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I am trying to identify the artist that this seal belongs too. The closest I could find was either Chen Hongshou or Yang Jin but both are different stylistically from the picture that bears this seal.

I am unable to make out what it reads due to my limited language knowledge.

Would anyone have a little bit more details on who it belongs to and/or what the seal reads?

enter image description here

Updated image enter image description here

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it's 羅綺, in traditional chinese, in Small Seal Script (小篆)

the left character is 羅

http://humanum.arts.cuhk.edu.hk/Lexis/lexi-mf/search.php?word=羅

the right one is 綺

http://humanum.arts.cuhk.edu.hk/Lexis/lexi-mf/search.php?word=綺

1st, it's in vertical writing, you need to read from top to bottom, from right to left

羅庚香色 ⒓⒐⒌⒈
綺申似凝 ⒔⒑⒍⒉
寫春玉瓊 ⒕⒒⒎⒊
  京樹   ⒏⒋

characters 1-8 are in traditional chinese, in 隸書:

香色
似凝
玉瓊
京樹

"色凝瓊樹﹒香似玉京" is derived from a 劉禹錫 (a poet of 唐 dynasty)'s poem 和令狐相公詠梔子花

蜀國花已盡﹒越桃今已開﹒色凝瓊樹倚﹒香似玉京

且賞同心處﹒那憂別葉催﹒佳人如擬詠﹒何必待寒梅

characters 9-14 are in traditional chinese, in 行書:

羅庚
綺申
寫春

庚申 is one of sexagenary cycle, used to record time, day, month & year; 春 is spring; together, it's either spring of 1920, or 1980.

last, "羅綺" is the name of author; "寫" is write.

have fun :)

  • Thank you! Can you please tell me what the poem/description reads in the updated image above? Much appreciated – dwkd May 24 '16 at 19:55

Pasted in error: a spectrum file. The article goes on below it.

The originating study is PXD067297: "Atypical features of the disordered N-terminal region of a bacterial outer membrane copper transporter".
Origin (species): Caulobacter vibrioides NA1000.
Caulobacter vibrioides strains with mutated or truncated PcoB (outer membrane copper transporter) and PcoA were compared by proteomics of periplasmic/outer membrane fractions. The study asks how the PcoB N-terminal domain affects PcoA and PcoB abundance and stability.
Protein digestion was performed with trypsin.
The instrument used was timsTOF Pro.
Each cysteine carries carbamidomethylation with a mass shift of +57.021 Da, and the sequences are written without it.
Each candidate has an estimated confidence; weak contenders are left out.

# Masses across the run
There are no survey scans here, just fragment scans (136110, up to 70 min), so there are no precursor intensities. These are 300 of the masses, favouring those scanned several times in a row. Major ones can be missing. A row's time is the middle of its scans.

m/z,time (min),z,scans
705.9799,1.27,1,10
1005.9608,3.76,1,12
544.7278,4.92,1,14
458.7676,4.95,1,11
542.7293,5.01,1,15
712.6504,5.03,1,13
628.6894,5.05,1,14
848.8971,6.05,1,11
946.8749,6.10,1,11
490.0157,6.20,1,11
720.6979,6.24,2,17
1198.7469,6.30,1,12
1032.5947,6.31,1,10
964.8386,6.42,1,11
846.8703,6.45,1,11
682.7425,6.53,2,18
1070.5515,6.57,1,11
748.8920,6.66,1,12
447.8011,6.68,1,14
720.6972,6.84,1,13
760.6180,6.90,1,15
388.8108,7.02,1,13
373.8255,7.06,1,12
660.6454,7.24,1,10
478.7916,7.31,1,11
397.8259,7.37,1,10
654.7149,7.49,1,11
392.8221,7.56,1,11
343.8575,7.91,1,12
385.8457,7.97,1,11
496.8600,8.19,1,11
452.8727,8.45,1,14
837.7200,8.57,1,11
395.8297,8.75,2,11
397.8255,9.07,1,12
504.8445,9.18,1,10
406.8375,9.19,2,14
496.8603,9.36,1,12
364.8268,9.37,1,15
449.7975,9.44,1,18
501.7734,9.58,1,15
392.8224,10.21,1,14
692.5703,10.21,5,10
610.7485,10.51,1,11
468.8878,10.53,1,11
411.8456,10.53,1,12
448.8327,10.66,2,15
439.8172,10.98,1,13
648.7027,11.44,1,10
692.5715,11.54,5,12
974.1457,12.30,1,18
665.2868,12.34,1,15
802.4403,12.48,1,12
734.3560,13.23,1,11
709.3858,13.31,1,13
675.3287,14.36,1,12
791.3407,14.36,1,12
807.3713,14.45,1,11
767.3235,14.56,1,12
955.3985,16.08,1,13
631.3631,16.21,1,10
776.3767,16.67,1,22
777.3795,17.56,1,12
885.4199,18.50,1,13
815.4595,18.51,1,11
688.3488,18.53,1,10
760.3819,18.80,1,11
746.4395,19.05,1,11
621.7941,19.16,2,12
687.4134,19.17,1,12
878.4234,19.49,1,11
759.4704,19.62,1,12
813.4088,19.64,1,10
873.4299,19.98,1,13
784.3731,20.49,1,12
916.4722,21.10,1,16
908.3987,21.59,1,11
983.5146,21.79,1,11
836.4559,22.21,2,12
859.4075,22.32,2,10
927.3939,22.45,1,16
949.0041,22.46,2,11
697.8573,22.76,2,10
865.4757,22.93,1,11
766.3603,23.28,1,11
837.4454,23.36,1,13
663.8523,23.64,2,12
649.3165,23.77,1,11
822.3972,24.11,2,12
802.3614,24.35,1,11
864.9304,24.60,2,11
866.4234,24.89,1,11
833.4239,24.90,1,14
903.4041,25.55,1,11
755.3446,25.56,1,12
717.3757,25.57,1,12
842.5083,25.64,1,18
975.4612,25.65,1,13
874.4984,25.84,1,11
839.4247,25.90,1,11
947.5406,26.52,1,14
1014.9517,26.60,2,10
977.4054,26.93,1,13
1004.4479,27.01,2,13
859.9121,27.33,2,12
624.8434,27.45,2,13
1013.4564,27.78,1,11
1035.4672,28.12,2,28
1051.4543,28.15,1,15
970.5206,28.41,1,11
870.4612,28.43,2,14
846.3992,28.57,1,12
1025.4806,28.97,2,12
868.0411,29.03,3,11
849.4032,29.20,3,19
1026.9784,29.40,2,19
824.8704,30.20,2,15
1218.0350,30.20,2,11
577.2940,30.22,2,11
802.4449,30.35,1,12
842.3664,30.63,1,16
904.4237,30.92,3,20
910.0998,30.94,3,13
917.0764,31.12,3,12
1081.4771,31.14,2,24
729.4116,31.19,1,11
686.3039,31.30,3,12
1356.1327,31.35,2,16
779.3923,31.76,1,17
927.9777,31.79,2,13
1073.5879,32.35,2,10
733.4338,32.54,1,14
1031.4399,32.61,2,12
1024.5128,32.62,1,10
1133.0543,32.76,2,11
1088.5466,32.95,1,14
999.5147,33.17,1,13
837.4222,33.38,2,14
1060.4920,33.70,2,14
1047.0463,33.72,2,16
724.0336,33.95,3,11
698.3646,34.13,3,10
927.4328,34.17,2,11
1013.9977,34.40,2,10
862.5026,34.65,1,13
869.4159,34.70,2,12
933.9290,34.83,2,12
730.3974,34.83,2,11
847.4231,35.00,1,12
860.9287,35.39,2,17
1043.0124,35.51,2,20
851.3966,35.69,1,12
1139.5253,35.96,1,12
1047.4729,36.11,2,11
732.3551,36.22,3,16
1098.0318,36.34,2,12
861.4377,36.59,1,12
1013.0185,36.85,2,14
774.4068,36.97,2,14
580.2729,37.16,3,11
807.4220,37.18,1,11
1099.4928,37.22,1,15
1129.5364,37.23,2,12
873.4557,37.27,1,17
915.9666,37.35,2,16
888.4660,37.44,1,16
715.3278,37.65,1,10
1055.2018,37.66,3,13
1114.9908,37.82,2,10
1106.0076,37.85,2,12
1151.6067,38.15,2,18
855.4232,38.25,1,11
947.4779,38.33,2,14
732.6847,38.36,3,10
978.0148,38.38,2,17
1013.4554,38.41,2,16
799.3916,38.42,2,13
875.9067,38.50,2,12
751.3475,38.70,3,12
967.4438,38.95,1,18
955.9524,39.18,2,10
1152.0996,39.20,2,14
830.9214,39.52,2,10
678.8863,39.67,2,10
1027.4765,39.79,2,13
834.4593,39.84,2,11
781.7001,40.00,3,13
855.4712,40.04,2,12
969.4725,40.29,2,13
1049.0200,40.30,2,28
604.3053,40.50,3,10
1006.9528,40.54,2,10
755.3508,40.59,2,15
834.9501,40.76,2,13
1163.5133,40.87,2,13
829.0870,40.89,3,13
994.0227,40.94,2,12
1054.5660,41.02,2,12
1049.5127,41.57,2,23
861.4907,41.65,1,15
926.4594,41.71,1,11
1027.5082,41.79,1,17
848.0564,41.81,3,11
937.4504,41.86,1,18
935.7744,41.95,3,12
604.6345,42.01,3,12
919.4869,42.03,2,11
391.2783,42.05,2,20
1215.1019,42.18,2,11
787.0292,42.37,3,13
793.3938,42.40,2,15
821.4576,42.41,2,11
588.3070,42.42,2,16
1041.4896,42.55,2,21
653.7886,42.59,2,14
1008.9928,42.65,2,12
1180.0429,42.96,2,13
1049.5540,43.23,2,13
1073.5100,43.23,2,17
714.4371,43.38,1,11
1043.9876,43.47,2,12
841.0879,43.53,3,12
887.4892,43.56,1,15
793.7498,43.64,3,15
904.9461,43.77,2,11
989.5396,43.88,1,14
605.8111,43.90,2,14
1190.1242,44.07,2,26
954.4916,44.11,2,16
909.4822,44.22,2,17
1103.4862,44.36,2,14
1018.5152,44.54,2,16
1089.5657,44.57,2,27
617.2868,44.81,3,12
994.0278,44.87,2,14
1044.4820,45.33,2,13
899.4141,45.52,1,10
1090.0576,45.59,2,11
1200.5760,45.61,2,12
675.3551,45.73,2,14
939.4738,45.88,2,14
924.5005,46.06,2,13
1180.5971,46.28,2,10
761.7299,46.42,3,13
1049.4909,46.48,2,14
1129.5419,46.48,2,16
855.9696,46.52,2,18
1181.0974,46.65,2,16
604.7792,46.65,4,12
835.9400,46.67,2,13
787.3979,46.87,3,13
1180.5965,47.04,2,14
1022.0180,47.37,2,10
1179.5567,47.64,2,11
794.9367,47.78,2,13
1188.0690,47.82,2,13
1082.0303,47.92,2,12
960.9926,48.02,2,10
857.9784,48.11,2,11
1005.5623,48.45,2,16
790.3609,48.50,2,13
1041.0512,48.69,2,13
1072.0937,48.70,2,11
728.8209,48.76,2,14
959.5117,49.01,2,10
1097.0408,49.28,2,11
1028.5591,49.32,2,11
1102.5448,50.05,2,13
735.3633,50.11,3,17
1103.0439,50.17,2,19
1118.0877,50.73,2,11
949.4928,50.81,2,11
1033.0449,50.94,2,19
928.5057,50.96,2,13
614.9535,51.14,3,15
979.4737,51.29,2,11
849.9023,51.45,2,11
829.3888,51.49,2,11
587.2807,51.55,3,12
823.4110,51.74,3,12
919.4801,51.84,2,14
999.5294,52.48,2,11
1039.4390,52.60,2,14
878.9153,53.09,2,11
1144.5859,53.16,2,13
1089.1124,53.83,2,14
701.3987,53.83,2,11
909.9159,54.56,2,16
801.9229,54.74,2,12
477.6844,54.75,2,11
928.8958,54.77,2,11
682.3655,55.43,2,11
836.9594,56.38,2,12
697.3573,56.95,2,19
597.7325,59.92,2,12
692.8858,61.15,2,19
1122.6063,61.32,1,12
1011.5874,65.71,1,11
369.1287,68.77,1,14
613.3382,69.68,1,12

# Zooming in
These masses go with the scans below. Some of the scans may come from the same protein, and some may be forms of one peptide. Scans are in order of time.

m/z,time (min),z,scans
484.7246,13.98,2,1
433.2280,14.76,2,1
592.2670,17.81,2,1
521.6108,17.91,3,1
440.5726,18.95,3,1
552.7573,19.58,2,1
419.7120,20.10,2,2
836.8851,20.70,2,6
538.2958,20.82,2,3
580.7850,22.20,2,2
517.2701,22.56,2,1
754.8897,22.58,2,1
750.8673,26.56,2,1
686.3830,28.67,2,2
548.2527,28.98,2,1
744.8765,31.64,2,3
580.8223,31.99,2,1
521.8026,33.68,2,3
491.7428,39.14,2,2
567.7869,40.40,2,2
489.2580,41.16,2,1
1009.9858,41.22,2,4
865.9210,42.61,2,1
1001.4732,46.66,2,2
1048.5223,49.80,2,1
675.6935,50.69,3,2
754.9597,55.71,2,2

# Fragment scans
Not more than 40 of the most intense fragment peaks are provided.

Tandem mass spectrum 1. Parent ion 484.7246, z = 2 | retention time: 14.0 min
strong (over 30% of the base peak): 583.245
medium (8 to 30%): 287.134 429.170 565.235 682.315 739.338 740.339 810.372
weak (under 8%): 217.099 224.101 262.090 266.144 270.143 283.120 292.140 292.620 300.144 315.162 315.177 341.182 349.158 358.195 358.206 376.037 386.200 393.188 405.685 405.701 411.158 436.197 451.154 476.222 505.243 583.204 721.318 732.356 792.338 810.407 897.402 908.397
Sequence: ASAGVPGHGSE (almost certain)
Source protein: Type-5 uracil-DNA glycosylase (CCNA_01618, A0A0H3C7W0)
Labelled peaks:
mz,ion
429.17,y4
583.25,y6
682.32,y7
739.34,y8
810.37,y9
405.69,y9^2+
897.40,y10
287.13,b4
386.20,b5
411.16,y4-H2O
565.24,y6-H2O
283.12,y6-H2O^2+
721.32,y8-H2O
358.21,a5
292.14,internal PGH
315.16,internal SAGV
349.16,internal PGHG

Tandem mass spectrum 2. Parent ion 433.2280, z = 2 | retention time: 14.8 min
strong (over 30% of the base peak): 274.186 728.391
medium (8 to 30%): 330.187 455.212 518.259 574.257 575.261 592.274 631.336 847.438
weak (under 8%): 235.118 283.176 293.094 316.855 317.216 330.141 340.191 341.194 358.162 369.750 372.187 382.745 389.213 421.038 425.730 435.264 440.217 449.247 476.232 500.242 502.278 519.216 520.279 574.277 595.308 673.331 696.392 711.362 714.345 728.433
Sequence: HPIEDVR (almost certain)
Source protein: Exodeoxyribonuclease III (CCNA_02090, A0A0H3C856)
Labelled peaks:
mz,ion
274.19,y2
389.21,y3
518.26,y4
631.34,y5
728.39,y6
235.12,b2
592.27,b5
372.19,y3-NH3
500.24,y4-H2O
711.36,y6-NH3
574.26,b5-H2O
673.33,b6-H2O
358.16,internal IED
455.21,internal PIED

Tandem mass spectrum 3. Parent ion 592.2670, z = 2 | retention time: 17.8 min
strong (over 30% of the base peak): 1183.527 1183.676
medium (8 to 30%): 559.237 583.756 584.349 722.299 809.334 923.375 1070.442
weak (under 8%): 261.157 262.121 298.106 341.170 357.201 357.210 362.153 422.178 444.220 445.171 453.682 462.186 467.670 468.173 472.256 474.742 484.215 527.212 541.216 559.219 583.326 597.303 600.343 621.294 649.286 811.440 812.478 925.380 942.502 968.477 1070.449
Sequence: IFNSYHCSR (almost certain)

• After doing some research I have a question, What determines that it's either 1920 or 1980? Couldn't 庚申 also be 1860 or 1800 or any year divisible by 60 up to the Yellow Emperor reign when the sexagenary cycles started? – dwkd May 25 '16 at 20:46
  • well, artists in the pass were very humble, their signature would be small, and at the corner, or the edge of the "product". can you imagine, e.g. on mona lisa, da vinci's signature is so big, that it's half across the picture? another trace is that the texture of the media, 1860 or before, it's unlikely one using canvas for calligraphy. of course, i might be wrong :) – 水巷孑蠻 May 25 '16 at 21:10
  • Thank you. So it is pretty much contextual and has nothing to do with the writing. I was in fact certain it is a 20th century piece but was trying to understand the language aspect. – dwkd May 25 '16 at 21:23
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    btw, the verse is derived from a poem about 梔子花, which is a flower of summer; but it's written in spring. imo, it's inharmony. it's like receiving a christmas card, at halloween :( – 水巷孑蠻 May 26 '16 at 3:13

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